The notion of a stranger has different meanings for the elderly and the young. According to Fei Xiaotong, traditional Chinese society is organised through a differentiated mode of association in which individuals are positioned in a hierarchy of various relations, such as that between parents and children, husband and wife, and between friends. Moral rights and duties are defined and fulfilled differently in accordance with one’s position in a given relationship. Many of the behavioural norms and moral values do not apply to people who are outside one’s network of social relationships. ‘A society with a differential mode of association is composed of webs woven out of countless personal relationships. To each node in thesewebs is attached a specific ethical principle’ (Fei 1992 : 78).With greater social distance, suspicion and hostility increase, even becoming dominant when dealing with strangers (Chen 2006: 118–155).
Nowhere in this article does Yan use the term "Confucian" or "Confucius," but, clearly, the relationships he mentions, and their importance in defining ethical behavior, are associated with Confucianism, which puts forth a particularistic morality.
It would seem then that the "Confucian" idea that our closest family obligations should take priority over other social relationships has created a kind of ethical particularism which, in the context of hyper-modernization, produces a perverse incentive to take advantage of strangers. Old people in economic need have little compunction exploiting young Good Samaritins.
I would resist blaming "Confucianism," however (which is likely why Yan does not bring it up). While it is true that Confucian ethics would put emphasis on caring for family first, it would not condone the exploitation of strangers. Confucius himself, as recounted in the Analects, was always respectful of people he did not know. I think it would be safe to say that if he encountered a person in distress he would help. The only limitation would be if an immediate family duty at that very moment had to take precedence. For example, if there were a bus accident and his parents were among the injured, he would likely see it as proper to attend to them first before aiding others. But short of such an immediate demand, he would encourage us to help others.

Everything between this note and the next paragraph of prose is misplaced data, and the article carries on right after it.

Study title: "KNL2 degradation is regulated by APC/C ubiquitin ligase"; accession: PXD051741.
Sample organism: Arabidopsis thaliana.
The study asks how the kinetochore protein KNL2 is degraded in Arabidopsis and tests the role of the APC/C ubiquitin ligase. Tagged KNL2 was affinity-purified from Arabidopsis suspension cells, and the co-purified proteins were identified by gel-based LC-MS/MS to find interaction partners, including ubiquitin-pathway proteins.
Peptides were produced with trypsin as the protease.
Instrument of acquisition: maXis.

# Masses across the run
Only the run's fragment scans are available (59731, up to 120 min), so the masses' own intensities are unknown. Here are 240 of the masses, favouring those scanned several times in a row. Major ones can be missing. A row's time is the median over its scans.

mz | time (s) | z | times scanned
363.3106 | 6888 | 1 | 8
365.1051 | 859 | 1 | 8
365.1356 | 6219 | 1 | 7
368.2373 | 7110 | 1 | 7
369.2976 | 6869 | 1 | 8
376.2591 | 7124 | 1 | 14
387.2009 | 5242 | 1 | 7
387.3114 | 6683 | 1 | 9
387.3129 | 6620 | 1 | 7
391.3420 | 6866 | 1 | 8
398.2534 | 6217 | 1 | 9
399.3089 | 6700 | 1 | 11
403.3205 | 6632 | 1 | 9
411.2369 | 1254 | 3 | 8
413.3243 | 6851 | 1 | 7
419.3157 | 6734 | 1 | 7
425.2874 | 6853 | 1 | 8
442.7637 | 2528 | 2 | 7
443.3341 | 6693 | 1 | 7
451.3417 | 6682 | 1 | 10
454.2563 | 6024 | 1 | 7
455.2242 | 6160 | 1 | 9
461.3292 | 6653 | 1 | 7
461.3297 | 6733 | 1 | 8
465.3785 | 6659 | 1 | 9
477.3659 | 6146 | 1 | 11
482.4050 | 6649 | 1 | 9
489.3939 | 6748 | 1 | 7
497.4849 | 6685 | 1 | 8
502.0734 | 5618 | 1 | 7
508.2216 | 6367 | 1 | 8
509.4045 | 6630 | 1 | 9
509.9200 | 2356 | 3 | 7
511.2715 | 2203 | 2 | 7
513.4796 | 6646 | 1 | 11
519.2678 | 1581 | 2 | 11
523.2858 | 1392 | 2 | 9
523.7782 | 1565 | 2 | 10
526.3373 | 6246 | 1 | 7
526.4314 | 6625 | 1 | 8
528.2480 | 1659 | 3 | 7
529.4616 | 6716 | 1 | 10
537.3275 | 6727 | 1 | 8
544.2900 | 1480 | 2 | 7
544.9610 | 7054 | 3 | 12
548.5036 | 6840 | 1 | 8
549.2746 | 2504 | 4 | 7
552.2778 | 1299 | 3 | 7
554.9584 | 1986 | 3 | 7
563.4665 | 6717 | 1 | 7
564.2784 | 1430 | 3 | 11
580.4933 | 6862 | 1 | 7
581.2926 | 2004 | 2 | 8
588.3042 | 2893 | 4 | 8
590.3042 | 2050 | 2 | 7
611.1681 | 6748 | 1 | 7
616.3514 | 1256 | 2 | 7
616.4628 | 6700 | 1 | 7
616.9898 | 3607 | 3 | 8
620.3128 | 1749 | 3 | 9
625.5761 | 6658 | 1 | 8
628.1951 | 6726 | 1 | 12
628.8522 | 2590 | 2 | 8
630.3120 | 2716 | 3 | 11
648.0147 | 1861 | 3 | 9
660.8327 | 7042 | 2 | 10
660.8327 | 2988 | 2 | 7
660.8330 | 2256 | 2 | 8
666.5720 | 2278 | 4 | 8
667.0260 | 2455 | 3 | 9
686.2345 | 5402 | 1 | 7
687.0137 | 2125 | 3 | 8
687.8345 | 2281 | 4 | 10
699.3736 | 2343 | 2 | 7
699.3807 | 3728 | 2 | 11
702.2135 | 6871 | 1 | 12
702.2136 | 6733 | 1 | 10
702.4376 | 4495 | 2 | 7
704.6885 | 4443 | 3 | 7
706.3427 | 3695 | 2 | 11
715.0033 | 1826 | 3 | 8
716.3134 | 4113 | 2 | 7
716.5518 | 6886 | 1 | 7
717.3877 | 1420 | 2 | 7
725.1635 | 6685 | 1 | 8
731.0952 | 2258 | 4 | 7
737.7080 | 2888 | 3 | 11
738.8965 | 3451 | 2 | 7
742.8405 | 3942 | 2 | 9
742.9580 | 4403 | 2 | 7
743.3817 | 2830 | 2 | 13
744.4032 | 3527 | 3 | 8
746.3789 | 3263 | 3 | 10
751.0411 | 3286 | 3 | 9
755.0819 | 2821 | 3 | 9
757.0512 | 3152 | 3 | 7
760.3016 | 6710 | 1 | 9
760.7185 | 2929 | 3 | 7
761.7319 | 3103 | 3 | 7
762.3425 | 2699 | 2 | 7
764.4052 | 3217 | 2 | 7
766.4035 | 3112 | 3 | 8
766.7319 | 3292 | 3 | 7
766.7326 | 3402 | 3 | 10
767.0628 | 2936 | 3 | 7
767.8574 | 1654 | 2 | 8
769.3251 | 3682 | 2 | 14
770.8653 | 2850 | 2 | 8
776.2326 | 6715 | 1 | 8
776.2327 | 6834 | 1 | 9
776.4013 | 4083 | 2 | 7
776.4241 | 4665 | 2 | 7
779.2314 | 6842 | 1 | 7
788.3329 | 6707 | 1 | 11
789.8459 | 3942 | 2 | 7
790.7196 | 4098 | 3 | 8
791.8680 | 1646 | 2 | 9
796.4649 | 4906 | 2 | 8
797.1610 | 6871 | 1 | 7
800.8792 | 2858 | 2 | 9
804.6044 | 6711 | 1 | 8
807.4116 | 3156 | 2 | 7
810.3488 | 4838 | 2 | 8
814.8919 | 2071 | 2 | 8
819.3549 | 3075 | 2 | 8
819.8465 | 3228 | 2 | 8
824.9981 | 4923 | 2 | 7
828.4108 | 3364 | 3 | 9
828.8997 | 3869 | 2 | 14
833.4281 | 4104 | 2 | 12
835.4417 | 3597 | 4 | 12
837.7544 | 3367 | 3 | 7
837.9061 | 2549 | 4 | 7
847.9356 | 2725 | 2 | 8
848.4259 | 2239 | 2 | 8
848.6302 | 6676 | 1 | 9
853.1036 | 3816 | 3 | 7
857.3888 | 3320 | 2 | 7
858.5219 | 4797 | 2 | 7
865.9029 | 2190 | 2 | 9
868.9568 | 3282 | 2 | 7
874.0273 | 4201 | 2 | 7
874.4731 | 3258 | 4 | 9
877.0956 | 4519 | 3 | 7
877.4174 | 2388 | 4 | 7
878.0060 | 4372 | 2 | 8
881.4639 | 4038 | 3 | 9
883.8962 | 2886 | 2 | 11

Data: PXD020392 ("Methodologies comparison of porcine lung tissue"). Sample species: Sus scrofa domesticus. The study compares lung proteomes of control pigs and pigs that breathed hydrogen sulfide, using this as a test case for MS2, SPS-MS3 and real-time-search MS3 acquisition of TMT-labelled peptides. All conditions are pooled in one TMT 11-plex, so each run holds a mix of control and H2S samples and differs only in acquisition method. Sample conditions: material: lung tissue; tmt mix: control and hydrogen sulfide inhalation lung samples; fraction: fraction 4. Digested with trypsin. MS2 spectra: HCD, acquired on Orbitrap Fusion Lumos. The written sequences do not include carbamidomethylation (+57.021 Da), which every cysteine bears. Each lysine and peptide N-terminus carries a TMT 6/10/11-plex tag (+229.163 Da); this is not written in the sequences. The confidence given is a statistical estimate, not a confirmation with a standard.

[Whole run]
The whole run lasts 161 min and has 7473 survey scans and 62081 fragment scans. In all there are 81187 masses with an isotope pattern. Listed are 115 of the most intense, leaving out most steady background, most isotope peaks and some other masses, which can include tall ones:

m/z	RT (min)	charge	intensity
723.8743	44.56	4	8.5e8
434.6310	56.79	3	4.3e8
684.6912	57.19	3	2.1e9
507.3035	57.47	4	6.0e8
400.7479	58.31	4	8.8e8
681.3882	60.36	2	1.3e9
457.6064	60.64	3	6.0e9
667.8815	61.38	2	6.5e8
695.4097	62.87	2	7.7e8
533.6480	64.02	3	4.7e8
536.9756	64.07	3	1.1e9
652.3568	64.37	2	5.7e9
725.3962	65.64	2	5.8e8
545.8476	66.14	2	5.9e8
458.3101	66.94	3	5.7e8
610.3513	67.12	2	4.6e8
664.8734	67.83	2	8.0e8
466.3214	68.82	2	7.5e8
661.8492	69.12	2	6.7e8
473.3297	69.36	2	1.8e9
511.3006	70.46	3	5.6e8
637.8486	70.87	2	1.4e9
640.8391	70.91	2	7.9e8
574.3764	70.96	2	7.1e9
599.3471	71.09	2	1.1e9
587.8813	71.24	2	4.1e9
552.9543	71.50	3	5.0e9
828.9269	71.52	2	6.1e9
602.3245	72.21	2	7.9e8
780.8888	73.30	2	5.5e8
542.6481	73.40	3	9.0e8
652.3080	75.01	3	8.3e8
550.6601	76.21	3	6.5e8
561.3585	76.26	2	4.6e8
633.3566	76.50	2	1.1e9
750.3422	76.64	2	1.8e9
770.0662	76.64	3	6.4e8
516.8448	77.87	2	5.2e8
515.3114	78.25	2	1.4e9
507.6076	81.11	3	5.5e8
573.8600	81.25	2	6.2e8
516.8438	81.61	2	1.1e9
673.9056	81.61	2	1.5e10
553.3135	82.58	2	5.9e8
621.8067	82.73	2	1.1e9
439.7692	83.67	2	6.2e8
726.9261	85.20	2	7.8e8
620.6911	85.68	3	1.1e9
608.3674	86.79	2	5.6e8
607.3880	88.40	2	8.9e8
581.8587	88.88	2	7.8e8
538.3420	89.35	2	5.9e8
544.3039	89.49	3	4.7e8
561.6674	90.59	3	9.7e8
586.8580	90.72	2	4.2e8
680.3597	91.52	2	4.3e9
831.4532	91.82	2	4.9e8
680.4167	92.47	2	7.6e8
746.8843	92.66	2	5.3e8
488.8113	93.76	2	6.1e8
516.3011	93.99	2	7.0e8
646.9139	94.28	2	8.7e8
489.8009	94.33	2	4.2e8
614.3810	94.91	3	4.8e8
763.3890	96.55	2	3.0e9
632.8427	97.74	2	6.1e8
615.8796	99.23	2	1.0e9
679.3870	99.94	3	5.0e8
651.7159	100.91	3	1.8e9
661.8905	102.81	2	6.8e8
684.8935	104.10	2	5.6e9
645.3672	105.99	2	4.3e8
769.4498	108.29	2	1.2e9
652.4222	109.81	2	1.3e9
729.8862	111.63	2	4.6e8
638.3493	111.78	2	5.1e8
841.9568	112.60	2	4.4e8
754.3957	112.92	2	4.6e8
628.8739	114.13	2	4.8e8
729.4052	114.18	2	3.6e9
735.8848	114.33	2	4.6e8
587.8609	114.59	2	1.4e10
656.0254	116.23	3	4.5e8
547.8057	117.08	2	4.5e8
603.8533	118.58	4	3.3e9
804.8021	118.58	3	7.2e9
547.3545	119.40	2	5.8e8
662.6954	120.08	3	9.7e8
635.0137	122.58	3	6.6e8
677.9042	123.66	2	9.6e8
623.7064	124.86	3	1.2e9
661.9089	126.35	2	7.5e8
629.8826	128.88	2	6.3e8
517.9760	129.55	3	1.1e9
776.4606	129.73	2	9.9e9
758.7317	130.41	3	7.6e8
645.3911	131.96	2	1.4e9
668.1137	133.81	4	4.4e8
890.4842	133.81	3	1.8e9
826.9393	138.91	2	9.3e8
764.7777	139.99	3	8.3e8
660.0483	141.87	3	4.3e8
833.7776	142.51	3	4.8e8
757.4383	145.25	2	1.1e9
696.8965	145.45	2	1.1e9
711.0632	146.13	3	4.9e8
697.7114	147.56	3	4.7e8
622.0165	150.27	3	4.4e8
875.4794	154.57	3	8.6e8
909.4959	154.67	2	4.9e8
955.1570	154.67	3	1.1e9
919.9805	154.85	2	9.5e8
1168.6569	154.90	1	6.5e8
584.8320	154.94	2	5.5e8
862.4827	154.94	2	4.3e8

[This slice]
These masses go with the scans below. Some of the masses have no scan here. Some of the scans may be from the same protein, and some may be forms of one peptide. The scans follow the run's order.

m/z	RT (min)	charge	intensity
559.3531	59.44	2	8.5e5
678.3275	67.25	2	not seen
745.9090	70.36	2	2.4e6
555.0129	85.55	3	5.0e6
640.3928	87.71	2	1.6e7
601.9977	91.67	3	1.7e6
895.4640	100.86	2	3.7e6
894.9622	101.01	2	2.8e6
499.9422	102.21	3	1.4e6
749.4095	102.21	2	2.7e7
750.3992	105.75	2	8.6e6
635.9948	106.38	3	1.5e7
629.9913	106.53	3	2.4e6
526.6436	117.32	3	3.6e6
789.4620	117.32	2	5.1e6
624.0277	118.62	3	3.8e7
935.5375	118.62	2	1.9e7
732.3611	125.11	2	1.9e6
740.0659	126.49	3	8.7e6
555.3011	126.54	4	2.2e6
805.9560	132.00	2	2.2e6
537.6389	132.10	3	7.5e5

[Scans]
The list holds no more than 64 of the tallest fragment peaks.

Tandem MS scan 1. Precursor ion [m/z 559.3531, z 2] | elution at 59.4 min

In Analects 12.5, a man bemoans the fact that he has no brothers, and a follower of Confucius replies:
...I have heard that life and death are matters of destiny, that wealth and renown are matters of Heaven. If the noble-minded are reverent and leave nothing amiss, if they are humble toward others and observe Ritual – then all within the four seas will be their brothers. So how can you grieve over having no brothers?
For the ethically minded, "all within the four seas will be their brothers," which suggests that strangers should be afforded a certain ethical respect.
Confucius, in other words, would honor the Good Samaritns and reject the extortionists.
The problem, then, is more the materialism and competitiveness of contemporary Chinese society, which create perverse incentives for fraud. Ethical particularism is distorted into immorality in such a context.
And, finally, notice Yan's generational observation. Young Chinese people, who have been subjected more intensively to the impersonalism and universalism of the market economy are more likely to act to help strangers. This suggests that, eventualy, as social and cultural modernization become more extensive, the trouble Good Samaritins face in China could subside. When young Good Samaritins grow old it is not likely that they will try to exploit strangers. Or, at least, the particularlist ethical rationalizations for fraud will weaken; the legal and economic incentives, especially if inquality persists or grows worse, could endure.
(could we call Lei Feng a "Good Samaritan"?)